He’s concerned that the Greeks won’t have as much money to spend on killing humans in other countries as the US would like.
“Today Secretary Panetta met with Greek Defense Minister Dimitris Avramopolous at the Pentagon to discuss a variety of mutual defense interests including the upcoming NATO Summit, the missions in Afghanistan and . . . → Read More: US Secretary of War Leon Panetta ponders the human cost of the Greek financial crisis
Not long after the big Republican win in the 2010 elections, the Obama administration’s best and brightest gave up on explaining that putting people to work is really good for both the economy and for people who need work. The concept was too complicated for voters, they thought, so instead the president went off to negotiate with a crew of irresolute drunks and psychotic killer termites over how best to tighten the belt of government around the necks of the poor, the sick, the old and the unemployed.
This is according to David Corn’s new book, Showdown, which is apparently meant as a generous portrait of the administration.
Continue reading An epitaph for Obama: “I think we’ve all learned a valuable lesson.”
It’s like an epidemic. First there was David Atkins, representing from the mean streets of Santa Barbara for the liberal fans of violent empire, and now Max Boot, Dean of the Kipling School for Foreign Policy in the 21st Century, has popped his head up to chitter angrily at opponents of US military intervention in Syria.
Max Boot … I love Max Boot. He’s got the perfect imperialist name and, unlike Atkins, has both self-awareness and balls enough to proudly quote from “The White Man’s Burden” in one of his essays—America’s Destiny Is to Police the World, published in the Financial Times a few weeks before the invasion of Iraq. But more than that, he penned the single best line ever written in support of American imperialism in a piece, The Case for American Empire, that appeared in the Weekly Standard a few weeks post-911. Stand back and let it shine, o my brothers …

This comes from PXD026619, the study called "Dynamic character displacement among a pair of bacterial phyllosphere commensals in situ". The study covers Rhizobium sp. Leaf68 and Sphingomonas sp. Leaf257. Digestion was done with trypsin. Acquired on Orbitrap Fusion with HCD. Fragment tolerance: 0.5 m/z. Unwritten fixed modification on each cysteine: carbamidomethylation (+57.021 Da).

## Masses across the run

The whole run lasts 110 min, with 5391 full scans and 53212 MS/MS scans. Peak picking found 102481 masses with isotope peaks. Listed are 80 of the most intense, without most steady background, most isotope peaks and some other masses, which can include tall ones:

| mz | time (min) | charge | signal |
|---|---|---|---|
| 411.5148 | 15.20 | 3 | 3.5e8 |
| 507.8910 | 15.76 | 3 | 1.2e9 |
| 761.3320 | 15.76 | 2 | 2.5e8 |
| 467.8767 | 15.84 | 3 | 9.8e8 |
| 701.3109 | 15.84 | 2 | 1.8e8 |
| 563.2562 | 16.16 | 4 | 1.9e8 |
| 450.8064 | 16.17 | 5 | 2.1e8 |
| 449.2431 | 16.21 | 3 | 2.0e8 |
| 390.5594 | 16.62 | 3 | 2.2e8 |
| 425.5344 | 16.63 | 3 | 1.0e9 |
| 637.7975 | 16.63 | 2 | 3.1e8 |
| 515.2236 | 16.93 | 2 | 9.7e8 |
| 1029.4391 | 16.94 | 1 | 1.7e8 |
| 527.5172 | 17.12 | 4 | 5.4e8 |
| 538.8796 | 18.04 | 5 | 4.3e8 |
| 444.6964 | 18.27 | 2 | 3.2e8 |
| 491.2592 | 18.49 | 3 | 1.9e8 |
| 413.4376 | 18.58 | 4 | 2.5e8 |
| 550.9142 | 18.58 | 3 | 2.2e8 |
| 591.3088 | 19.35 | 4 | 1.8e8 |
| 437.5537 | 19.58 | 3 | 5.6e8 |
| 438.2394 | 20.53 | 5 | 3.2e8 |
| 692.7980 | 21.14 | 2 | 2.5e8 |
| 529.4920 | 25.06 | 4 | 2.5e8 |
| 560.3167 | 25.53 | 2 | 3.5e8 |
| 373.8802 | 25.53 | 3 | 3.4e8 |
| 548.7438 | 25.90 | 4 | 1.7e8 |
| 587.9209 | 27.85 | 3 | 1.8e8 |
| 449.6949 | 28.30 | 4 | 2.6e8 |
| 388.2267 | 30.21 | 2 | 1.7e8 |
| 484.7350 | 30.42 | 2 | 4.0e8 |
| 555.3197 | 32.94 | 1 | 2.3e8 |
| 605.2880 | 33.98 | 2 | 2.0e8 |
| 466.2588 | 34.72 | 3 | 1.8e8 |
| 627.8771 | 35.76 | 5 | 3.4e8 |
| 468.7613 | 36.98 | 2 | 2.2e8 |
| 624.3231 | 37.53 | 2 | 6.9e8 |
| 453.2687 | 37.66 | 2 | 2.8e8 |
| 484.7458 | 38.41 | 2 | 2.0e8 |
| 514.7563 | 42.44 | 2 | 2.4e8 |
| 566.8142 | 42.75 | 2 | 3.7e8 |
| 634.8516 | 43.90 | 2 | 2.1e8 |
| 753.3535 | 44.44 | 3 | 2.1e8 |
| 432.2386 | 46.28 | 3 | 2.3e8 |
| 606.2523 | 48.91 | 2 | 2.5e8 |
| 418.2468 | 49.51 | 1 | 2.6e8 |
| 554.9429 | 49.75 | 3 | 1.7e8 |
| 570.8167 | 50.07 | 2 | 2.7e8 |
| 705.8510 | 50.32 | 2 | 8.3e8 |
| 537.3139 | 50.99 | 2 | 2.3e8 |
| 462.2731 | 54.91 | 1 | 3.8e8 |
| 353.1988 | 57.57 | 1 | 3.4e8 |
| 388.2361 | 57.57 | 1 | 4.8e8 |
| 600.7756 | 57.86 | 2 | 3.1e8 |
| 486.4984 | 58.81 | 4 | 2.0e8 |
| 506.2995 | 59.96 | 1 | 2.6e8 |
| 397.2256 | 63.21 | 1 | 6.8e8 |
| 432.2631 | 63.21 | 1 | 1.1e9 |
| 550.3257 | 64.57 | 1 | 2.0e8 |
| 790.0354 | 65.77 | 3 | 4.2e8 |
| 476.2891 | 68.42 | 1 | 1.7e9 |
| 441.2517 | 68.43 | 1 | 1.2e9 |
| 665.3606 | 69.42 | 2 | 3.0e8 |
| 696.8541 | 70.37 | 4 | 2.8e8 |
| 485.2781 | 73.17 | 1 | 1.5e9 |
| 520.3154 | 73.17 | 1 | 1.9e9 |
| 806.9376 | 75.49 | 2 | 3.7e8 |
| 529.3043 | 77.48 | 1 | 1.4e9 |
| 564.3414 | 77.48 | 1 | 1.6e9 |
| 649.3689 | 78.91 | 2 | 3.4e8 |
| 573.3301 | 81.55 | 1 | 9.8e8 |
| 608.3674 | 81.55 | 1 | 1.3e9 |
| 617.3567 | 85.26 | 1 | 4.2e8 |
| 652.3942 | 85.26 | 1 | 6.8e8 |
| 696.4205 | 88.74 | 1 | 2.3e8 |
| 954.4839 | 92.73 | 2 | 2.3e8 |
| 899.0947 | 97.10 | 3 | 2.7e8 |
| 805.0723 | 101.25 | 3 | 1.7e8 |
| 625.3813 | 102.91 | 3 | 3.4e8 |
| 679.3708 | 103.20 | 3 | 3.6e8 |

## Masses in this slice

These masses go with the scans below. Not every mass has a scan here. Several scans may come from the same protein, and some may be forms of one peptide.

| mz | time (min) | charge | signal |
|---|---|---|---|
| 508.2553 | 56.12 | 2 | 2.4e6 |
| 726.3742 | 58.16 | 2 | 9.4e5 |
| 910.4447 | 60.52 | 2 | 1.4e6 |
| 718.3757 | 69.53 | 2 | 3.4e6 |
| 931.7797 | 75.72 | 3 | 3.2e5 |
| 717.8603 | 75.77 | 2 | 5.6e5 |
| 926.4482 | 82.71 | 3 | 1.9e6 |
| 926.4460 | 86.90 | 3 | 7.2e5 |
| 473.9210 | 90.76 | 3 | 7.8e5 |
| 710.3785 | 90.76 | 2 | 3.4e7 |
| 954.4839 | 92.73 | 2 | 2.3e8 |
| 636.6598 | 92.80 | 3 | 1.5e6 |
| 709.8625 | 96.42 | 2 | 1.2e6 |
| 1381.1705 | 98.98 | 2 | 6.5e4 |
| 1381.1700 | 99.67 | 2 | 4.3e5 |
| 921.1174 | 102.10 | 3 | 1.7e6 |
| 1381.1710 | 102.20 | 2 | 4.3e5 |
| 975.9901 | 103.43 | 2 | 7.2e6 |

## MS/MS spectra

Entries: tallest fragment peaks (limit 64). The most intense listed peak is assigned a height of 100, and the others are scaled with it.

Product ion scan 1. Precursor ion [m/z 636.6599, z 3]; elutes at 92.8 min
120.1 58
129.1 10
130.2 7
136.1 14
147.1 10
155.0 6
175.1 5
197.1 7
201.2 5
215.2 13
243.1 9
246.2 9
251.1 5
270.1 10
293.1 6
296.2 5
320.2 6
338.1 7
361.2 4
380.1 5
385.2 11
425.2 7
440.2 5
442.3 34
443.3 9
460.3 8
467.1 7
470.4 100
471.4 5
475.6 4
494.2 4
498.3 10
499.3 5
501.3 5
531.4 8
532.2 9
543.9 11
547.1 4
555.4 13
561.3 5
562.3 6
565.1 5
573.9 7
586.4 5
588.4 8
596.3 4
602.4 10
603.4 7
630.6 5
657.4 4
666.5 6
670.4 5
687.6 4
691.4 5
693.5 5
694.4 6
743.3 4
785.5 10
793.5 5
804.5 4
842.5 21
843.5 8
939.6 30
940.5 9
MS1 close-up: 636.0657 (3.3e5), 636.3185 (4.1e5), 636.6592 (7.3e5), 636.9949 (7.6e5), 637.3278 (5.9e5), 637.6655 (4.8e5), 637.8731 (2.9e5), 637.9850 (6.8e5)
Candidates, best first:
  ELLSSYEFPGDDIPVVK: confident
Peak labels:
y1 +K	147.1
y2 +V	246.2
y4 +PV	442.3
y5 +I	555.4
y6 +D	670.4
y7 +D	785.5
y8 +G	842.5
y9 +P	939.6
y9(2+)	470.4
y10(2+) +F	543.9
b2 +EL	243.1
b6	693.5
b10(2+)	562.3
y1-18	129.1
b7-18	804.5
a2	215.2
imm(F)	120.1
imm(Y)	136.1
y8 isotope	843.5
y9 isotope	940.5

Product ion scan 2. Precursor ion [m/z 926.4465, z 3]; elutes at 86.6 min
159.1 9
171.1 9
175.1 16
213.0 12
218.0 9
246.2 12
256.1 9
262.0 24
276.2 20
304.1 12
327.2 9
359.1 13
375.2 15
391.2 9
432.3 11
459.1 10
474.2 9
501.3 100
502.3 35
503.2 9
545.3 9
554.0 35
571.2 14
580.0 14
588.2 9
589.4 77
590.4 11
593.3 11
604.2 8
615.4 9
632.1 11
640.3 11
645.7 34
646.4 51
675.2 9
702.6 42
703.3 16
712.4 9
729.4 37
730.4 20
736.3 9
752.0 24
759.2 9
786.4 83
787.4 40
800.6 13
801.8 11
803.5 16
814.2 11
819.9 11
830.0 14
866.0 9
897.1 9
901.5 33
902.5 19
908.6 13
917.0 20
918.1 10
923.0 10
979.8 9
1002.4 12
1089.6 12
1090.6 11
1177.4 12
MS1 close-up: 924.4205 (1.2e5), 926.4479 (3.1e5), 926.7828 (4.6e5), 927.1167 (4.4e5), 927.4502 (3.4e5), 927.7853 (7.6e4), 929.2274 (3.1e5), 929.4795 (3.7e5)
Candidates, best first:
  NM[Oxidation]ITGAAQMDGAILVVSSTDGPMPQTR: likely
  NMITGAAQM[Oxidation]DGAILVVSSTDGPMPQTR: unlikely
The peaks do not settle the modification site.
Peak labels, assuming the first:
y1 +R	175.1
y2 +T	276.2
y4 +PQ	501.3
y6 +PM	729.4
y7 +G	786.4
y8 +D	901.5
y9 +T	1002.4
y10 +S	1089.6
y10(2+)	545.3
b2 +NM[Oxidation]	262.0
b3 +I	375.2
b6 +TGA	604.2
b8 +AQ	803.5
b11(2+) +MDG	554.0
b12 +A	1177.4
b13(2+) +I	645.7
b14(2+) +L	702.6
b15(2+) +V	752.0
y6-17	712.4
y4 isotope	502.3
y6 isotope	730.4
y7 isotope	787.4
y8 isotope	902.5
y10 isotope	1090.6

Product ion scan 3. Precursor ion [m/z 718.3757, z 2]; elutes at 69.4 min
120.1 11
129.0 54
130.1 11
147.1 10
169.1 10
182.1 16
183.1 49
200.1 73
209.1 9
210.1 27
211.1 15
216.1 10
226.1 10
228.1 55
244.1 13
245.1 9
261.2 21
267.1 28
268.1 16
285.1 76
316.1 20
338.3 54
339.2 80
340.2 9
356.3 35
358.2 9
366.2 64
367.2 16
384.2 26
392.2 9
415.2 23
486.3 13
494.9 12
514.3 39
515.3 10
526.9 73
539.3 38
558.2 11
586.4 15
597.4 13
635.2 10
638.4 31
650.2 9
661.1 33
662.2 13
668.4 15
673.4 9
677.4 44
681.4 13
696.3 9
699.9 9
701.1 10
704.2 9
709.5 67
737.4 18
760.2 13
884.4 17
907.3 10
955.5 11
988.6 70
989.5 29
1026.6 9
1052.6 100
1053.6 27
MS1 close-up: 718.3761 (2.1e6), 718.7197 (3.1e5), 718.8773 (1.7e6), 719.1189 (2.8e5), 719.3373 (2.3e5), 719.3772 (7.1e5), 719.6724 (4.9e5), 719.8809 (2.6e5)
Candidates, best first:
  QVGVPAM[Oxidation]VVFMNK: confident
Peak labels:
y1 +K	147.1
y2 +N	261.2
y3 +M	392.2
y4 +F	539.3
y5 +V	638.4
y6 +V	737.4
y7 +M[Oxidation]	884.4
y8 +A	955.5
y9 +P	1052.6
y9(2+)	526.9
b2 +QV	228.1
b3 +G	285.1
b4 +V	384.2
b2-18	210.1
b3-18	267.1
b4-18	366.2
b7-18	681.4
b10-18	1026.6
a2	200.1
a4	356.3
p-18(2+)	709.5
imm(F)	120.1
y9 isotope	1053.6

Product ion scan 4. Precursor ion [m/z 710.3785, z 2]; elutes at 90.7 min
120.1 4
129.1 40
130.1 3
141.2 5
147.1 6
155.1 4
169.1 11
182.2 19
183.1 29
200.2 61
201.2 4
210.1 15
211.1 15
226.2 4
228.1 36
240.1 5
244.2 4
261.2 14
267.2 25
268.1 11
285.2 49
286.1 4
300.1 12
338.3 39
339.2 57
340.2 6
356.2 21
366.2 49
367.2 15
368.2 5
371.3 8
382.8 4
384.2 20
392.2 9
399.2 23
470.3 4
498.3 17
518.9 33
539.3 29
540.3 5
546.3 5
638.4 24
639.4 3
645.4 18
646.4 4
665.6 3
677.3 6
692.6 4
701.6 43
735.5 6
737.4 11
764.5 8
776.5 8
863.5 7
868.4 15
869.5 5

Afghanistan and other troubled lands today cry out for the sort of enlightened foreign administration once provided by self-confident Englishmen in jodhpurs and pith helmets.
You could make a career out of deconstructing that. It’s glorious.
Continue reading “The Kipling is strong with this one …”
Writing at the widely-read liberal blog Hullabaloo, David Atkins says the most recent US atrocity in Afghanistan means it’s time to pull the plug on what should, and in his estimation could, have been The Good War. He weeps for the Buddhas of Bamiyam (destroyed by order of Taliban leaders in 2001); he accuses his fellow liberals of parochialism and closing their eyes to the plight of Afghan women; he quotes both the penultimate stanza of Rudyard Kipling’s iconic poem, The White Man’s Burden, and the exhortation scribbled on the final page of Kurz’s monograph in Conrad’s Heart of Darkness.
Possibly I made that last bit up. But “Ye dare not stoop to less” and “Exterminate all the brutes!” are clearly visible just beneath the surface. He doesn’t despair that we invaded and occupied Afghanistan; he despairs that we didn’t do it better.
Oh, he cites the “enormous peril of foreign intervention in largely intractable situations,” and he says that “prolonged occupations anywhere are a terrible idea” because “[t]hese sorts of incidents are almost inevitable.” He says that “continuing this awful, endless occupation replete with civilian massacre after civilian massacre is no answer at all. It’s long past time to go.” But then he closes with this:
Still, weep for the people we will be leaving behind. Weep for the Shi’ite ethnic hazara who will likely be doomed upon our departure … And mourn the fate of a people who once had hope for a better future, and now have none because America ended up doing more harm than good when all was said and done. It didn’t have to be thus [emphasis mine].
Well, David: it did have to be thus. Because thus is what wars and invasions and occupations are.
Continue reading “Take up the white man’s burden …” Plus, your world record moment of Zen